All military fitness tests contain a running portions to measure the aerobic capacity of individuals. With distances ranging from 1.5 miles (Air Force) to 3 miles (Marines), service members must (pr at least they should be) continuously train throughout the year to maintain the ability to pass their fitness test in order to meet readiness standards. While each service contains physical training leaders to lead unit PT, rarely are they trained using proven best practices to not only improve performance but reduce injuries along the way. The old adage of “Just run double the test once a week and you’ll pass” may work for some, but I’ll present to you here a more efficient model to increase running performance. In priority order, here are the three areas of running performance needed for an effective training program:
Technique – I train/coach using the Pose Method. The Pose Method is a system for teaching human movement and sport specific techniques developed by a 2-time Olympic Coach Dr. Nicholas S. Romanov in 1977 in the former Soviet Union. The Pose Method focuses on the general principles and concepts of using gravity, key pose, body weight, falling and change of support. By focusing on these concepts, service members can boost their running programs. One of the reasons technique is important in any sport is to avoid injuries. As a service member, you have a responsibility to avoid injuries to that you perform your job in garrison or downrange. If you continue to train using poor technique, injuries such as shin splints, plantar fasciitis, and “runner’s knee” issues will arise. These are all signs that something is wrong with your technique and training! The Pose Method has over 30 scientific studies backing up their position on proper running form. You need to find a Pose Technique Specialist (like me!) that help you learn to improve your running technique before you move to the next priority.
Intensity – While the running portion of your fitness test states it is designed to measure aerobic capacity, you should have a heavy dose of anaerobic training within your training plan to perform at your best. The combinations of high intensity sprints and targeted time trials will boost your performance much more effectively than using undefined/moderate jogging paces or “just putting the mileage in”. In addition, smartly managing rest times between intervals is another method to keep intensity high. For example, imagine a service member runs 6 x 400m with :90 seconds rest between rounds with a range of 1:55-2:00 for each round. Later in the program, if the service member can run 6 x 400m with only :60 seconds rest between rounds yet keep the same range of 1:55-2:00, that’s measurable improvement! If they can’t keep that same range, the training plan must be re-evaluated to ensure positive training occurs. The definition of high intensity is relative to each athlete, so an effective training program must take that into consideration. While having a static, 6 week training plan can give you a foundation, the service member must have the capability to adjust the plan yet still meet the intended stimulus (or you can rely on a trainer/coach to make the decision for you). Anaerobic training will yield the most bang for your buck when preparing for your running test.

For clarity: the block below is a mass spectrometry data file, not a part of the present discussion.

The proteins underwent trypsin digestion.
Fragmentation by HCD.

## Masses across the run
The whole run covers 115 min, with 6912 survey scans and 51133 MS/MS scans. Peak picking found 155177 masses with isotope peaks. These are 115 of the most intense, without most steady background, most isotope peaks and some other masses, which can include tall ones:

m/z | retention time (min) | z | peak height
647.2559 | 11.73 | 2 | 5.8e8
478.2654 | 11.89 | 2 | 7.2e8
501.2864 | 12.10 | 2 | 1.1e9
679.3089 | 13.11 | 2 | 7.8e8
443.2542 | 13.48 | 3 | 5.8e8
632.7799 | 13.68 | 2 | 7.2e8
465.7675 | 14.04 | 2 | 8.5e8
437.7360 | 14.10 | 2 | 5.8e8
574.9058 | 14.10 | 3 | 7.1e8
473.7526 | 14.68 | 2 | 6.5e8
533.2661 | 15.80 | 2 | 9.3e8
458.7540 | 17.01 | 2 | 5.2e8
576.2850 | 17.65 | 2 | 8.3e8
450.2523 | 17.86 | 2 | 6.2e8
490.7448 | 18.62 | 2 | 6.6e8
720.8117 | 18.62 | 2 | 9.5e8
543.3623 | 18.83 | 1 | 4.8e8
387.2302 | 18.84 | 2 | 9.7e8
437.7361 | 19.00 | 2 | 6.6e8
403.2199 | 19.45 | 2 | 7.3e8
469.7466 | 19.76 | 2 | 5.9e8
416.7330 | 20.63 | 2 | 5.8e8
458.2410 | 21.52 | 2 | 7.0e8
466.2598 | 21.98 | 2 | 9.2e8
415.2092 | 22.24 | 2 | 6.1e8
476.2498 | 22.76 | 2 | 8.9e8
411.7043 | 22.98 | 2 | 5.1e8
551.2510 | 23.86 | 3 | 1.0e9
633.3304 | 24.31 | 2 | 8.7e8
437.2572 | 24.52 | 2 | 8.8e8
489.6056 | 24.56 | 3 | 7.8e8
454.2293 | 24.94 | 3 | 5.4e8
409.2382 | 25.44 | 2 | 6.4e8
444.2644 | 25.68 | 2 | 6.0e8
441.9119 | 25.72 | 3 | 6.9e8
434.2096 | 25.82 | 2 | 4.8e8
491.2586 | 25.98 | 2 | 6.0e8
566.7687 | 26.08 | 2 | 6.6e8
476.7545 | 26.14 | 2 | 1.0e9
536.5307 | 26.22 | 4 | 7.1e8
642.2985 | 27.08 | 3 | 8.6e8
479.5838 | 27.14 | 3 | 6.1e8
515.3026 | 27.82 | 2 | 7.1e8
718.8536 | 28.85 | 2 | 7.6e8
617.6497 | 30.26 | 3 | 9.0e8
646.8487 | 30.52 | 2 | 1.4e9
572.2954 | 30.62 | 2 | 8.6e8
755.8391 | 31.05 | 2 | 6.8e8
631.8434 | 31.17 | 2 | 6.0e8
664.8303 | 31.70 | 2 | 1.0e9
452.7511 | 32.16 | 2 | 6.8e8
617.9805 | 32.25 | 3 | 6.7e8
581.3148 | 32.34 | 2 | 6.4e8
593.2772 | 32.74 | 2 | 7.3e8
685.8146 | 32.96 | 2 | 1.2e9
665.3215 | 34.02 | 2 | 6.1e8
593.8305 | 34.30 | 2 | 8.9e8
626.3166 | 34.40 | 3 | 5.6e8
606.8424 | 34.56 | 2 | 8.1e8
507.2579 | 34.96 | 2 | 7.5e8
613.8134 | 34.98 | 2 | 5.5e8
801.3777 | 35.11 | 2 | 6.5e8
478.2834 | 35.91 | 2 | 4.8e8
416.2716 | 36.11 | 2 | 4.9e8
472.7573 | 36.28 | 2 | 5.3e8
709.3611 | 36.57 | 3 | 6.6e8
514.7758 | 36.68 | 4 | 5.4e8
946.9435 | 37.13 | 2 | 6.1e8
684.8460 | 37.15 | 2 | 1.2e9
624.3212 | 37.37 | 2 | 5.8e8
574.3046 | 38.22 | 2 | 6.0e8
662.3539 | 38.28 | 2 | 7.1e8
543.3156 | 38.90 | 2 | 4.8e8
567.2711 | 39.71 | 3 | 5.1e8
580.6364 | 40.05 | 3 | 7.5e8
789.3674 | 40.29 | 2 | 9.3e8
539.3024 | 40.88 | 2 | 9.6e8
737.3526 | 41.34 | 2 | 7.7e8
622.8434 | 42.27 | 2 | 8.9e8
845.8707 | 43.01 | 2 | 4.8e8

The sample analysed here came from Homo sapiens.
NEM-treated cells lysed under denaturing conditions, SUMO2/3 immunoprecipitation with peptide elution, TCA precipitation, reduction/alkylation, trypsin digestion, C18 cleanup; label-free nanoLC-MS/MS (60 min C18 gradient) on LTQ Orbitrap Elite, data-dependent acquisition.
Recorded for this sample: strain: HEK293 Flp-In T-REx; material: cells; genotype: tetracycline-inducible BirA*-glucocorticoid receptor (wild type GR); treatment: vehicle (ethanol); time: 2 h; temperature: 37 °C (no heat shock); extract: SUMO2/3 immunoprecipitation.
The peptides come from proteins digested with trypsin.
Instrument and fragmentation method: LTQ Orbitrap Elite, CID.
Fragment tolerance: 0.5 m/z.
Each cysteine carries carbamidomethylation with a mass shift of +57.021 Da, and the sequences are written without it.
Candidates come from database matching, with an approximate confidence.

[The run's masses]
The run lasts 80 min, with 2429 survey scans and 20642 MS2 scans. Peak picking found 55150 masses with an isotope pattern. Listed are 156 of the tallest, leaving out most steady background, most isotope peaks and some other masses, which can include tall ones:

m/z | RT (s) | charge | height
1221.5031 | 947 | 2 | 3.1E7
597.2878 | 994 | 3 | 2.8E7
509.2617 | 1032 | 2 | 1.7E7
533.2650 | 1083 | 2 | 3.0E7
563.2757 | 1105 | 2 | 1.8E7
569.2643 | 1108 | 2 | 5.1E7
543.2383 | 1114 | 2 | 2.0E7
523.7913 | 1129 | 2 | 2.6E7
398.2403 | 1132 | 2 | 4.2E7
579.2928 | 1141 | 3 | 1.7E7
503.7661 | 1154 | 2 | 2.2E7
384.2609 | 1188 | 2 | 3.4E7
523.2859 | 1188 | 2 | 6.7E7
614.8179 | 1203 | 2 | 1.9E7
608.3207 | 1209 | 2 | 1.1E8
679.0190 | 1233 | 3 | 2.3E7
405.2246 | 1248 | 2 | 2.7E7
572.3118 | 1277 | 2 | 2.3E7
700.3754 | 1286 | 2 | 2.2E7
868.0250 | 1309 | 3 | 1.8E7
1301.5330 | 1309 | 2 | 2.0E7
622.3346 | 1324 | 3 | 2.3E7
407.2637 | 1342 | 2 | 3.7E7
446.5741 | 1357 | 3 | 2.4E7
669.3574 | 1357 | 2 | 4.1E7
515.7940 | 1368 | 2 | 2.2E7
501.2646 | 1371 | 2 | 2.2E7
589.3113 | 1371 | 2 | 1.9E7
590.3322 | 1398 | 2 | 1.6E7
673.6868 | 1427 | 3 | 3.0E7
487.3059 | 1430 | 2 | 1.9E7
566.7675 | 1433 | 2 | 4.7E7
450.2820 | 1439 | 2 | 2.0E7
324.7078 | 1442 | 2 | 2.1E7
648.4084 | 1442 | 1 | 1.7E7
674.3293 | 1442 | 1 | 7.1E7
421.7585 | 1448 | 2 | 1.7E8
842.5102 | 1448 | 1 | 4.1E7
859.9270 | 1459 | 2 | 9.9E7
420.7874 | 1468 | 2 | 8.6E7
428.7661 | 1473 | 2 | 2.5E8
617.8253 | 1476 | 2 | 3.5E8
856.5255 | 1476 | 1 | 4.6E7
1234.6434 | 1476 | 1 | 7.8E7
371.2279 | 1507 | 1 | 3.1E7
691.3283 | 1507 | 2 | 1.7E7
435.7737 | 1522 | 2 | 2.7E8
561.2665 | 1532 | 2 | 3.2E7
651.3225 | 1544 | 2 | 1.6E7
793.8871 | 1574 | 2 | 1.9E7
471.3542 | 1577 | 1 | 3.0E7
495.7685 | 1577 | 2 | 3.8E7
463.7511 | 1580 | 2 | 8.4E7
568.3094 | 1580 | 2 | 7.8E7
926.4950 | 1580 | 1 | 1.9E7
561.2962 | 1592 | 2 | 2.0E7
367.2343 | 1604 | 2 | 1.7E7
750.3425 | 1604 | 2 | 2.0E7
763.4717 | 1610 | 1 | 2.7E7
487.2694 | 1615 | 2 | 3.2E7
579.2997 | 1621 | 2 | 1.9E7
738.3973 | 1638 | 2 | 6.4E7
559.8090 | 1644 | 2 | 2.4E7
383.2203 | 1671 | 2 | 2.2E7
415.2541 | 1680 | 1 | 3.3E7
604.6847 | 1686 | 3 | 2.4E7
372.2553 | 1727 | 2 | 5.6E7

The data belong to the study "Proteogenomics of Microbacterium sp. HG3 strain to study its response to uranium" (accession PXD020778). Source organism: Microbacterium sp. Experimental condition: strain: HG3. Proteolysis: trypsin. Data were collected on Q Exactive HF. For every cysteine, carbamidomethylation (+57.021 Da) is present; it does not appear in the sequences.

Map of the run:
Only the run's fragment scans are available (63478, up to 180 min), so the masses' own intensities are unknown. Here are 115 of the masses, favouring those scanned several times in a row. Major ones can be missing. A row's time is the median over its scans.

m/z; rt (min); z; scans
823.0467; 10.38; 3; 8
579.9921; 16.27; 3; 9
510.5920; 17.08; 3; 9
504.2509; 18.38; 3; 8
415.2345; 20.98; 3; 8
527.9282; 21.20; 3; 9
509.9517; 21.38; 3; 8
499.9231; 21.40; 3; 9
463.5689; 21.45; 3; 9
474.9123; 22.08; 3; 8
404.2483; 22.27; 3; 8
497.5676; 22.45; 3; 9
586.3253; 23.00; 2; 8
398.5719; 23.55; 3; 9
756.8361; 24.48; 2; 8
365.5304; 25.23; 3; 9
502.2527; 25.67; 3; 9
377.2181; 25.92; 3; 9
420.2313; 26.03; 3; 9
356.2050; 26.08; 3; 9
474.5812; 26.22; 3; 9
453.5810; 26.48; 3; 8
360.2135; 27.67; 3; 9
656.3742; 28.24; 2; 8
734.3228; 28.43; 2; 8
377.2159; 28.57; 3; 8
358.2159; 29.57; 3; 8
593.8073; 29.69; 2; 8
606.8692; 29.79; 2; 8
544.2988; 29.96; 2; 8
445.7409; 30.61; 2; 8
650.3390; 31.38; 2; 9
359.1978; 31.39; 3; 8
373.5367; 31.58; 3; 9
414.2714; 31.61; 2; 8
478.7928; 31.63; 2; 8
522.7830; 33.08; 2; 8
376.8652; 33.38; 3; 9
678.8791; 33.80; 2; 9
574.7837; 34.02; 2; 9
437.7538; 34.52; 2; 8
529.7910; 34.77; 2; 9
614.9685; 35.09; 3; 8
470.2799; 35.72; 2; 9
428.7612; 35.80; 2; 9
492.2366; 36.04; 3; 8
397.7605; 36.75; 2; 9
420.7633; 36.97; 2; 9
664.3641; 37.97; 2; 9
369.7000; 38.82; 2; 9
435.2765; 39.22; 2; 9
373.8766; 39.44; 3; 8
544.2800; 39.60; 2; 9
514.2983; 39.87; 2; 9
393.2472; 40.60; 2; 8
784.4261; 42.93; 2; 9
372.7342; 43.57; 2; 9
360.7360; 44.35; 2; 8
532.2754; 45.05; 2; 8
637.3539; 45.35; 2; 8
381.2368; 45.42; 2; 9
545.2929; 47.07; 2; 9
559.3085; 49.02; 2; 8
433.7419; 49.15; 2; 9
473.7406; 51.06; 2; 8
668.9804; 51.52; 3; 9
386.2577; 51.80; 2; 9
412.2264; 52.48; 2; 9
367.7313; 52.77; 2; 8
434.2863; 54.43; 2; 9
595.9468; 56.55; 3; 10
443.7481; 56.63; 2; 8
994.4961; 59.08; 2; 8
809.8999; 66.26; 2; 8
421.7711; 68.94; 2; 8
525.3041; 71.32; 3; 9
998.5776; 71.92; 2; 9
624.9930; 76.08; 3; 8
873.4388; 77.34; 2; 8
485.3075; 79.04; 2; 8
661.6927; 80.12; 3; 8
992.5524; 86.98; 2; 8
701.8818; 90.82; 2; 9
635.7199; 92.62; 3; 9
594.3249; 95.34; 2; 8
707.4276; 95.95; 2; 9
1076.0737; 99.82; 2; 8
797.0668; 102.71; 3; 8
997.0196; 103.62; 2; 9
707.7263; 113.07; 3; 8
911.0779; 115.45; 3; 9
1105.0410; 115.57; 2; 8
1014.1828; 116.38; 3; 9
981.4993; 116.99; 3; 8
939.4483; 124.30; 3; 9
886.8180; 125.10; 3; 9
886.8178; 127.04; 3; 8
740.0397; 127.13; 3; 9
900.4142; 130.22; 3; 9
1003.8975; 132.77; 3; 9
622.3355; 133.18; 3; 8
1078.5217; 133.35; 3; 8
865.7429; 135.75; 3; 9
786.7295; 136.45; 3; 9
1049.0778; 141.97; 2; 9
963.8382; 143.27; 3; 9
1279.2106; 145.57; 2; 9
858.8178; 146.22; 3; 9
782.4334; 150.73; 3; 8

Volume – “Quality over Quantity” pretty much sums up this section. By spending more of your time on technique under a soundly built program with high intensity, the overall volume of running should be reduced. Again, if one of the aims of an effective training program is to reduce injury, the less time you are out there on the pavement/grass/trail, the less likely you are to suffer an injury. When I prepare for my 1.5 mile test, I never surpass 2 miles (in total from intervals or during a time trial) during a training run. The idea of reducing volume is hard habit to break since most military basic training schools focus on distance. That method is used to make the school day more efficient, not necessarily prepare the individual for performance. If you have control over the hour of your training, think Quality over Quantity.
Now I can’t cover these areas and not give you an example, right? Of course not! Here is a 6 week program I used on myself to prepare for the Army 2 mile running test while I attended Marine Corps Command and Staff College (yep, read that again). The result of the plan that was that I was able to reduce my time by a WHOLE MINUTE! Use this plan and let me know your results!